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Maternal PrEP Use in HIV-Uninfected Pregnant Women in South Africa: Role of Stigma in PrEP Initiation, Retention and Adherence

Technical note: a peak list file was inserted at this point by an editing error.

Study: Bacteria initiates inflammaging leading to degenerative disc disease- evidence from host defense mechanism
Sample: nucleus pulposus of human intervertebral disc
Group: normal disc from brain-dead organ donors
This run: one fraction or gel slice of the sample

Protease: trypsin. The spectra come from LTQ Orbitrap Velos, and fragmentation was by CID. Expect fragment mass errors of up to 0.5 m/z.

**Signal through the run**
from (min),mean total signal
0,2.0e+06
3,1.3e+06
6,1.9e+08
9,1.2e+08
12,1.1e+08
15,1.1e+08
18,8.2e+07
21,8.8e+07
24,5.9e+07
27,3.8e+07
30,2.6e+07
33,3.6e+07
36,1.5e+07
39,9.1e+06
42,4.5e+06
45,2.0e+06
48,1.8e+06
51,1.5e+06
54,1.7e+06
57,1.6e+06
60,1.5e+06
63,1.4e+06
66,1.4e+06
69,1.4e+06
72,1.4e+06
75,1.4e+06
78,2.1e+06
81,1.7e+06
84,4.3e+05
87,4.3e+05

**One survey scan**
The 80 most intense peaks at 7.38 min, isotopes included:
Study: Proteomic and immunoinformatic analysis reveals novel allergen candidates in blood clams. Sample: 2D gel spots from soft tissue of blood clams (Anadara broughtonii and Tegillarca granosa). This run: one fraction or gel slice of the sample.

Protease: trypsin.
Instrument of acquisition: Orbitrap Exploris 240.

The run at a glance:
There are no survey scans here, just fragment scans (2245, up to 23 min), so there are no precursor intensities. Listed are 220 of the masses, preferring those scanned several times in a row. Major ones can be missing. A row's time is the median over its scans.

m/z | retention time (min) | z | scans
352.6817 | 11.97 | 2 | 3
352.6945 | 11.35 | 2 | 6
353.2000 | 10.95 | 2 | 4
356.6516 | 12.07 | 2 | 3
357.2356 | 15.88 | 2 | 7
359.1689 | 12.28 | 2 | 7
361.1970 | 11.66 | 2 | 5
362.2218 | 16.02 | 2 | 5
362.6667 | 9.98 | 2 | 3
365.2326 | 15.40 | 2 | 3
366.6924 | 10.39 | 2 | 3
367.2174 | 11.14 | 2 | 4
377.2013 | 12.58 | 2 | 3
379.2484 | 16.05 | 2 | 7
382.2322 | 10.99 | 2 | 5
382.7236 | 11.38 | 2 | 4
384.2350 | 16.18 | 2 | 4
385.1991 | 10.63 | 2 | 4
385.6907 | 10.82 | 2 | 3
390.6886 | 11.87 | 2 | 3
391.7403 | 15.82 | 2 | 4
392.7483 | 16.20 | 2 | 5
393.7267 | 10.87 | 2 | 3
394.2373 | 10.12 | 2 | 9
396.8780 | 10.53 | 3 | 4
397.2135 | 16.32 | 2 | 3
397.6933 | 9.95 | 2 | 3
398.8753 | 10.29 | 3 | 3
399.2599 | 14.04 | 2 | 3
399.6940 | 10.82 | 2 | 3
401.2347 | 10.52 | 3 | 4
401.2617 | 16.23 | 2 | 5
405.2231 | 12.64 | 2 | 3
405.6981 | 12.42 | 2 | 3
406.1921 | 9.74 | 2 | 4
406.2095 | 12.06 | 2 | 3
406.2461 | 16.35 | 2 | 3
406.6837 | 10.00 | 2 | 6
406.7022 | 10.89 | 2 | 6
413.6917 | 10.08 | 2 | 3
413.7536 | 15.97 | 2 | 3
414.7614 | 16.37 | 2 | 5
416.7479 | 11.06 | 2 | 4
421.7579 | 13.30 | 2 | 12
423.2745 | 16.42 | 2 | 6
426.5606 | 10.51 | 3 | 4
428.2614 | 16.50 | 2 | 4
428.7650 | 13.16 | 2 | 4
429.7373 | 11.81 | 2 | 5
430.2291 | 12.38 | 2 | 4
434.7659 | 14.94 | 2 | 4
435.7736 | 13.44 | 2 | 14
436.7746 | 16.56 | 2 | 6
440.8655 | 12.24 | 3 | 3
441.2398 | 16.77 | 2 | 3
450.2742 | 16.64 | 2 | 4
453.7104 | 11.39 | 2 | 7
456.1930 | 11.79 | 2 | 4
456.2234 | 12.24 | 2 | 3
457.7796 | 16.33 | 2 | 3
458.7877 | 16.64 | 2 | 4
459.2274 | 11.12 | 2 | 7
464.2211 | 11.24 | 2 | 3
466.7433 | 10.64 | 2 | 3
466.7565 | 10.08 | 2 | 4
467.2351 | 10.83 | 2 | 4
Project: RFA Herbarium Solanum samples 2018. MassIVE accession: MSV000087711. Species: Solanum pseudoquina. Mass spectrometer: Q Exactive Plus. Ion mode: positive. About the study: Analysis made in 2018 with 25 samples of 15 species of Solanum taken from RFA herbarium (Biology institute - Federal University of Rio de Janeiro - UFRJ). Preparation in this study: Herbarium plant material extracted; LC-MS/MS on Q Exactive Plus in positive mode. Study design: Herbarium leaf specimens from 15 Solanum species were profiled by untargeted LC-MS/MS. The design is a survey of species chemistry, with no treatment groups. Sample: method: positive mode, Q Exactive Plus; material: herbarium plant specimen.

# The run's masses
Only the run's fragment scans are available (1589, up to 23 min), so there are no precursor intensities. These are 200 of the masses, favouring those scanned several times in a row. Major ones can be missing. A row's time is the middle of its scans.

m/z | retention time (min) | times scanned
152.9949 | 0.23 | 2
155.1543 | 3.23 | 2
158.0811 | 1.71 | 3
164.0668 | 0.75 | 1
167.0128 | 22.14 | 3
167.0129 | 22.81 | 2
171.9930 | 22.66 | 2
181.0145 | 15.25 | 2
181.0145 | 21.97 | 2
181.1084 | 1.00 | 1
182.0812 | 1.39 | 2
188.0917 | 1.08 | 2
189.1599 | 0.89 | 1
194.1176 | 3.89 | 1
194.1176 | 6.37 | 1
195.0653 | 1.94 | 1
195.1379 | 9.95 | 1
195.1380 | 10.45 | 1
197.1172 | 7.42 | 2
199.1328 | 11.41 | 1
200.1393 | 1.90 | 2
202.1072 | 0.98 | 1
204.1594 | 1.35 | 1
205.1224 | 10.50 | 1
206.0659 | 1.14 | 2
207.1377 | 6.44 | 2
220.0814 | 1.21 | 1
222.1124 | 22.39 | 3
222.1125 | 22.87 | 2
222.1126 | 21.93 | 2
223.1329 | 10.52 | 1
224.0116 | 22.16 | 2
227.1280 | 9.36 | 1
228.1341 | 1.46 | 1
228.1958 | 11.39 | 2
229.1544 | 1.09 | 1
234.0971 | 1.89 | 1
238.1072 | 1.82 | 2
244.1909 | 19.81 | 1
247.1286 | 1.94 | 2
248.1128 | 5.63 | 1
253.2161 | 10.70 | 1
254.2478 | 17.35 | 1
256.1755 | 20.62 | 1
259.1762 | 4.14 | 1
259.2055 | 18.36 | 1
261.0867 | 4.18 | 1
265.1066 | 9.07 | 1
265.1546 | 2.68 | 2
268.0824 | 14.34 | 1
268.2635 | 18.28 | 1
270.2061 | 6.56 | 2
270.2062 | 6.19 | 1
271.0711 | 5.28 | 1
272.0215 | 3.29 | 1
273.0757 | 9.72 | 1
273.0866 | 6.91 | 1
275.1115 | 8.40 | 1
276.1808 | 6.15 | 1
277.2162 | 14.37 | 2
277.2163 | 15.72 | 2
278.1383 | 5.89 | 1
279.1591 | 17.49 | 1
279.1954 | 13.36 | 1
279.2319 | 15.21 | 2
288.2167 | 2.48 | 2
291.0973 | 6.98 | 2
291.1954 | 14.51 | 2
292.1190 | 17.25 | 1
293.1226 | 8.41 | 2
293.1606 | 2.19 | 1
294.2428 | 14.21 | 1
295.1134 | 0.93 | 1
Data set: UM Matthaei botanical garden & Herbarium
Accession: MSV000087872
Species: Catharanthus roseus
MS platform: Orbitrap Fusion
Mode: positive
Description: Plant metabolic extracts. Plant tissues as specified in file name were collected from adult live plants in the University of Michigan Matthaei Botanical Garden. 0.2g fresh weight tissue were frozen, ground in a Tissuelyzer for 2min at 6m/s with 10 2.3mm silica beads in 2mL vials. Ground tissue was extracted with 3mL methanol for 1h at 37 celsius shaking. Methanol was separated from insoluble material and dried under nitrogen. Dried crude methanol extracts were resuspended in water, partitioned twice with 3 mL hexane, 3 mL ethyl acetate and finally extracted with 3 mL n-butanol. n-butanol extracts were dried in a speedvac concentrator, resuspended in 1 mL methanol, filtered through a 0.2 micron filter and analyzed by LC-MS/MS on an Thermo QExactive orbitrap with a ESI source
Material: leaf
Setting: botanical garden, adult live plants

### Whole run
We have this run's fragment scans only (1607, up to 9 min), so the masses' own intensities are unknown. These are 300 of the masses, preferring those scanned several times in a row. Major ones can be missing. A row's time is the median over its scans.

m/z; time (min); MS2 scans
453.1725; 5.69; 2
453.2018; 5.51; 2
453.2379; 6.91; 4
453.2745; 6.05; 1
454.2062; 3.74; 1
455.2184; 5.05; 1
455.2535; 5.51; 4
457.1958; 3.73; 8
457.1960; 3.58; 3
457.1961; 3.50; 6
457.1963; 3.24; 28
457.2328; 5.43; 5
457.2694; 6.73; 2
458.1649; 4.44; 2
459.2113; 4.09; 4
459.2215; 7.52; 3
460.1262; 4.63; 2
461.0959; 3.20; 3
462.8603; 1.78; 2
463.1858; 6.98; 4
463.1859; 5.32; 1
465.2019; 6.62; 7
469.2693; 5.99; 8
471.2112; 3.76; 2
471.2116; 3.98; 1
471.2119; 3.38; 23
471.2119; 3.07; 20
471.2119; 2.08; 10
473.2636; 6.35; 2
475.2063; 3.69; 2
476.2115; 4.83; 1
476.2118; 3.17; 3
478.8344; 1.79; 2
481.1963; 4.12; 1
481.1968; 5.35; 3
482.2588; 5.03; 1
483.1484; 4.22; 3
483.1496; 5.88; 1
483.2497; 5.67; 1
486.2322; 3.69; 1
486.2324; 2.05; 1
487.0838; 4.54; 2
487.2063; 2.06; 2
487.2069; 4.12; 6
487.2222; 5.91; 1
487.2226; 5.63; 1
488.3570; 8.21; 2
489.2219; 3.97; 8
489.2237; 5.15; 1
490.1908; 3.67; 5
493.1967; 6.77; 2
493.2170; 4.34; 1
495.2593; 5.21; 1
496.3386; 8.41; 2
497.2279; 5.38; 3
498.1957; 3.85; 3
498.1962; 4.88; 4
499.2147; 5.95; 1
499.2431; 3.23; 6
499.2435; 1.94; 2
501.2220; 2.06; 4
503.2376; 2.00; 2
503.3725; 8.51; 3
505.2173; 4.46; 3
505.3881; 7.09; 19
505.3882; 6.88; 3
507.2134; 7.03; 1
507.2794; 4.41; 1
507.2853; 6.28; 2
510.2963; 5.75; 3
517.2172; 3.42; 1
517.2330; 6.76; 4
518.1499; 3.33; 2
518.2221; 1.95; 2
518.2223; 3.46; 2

Pregnant women in sub-Saharan Africa are at high risk of HIV acquisition and require effective methods to prevent HIV. In a cohort of pregnant women offered Pre-exposure prophylaxis (PrEP), we evaluate the relationship between internalized and anticipated stigma and PrEP initiation at first antenatal visit, 3-month continuation and adherence using multivariable logistic regression. High internalized and anticipated PrEP stigma are associated with lower PrEP care initiation at first antenatal visit (aOR internalized stigma = 0.06; 95% CI = 0.03-0.11 and aOR anticipated stigma = 0.55; 95% CI = 0.31-1.00) compared to women with low reported stigma, after controlling for covariates. Women whose partners have not been tested for HIV or whose serostatus remains unknown have 1.6-times odds of PrEP retention at 3-months compared to women whose partners have been tested (aOR = 1.60; 95% CI = 1.02-2.52) after adjusting for covariates. PrEP counseling and maternal PrEP interventions must consider individual- and relational-level interventions to overcome anticipated PrEP stigma and other barriers to PrEP initiation and adherence.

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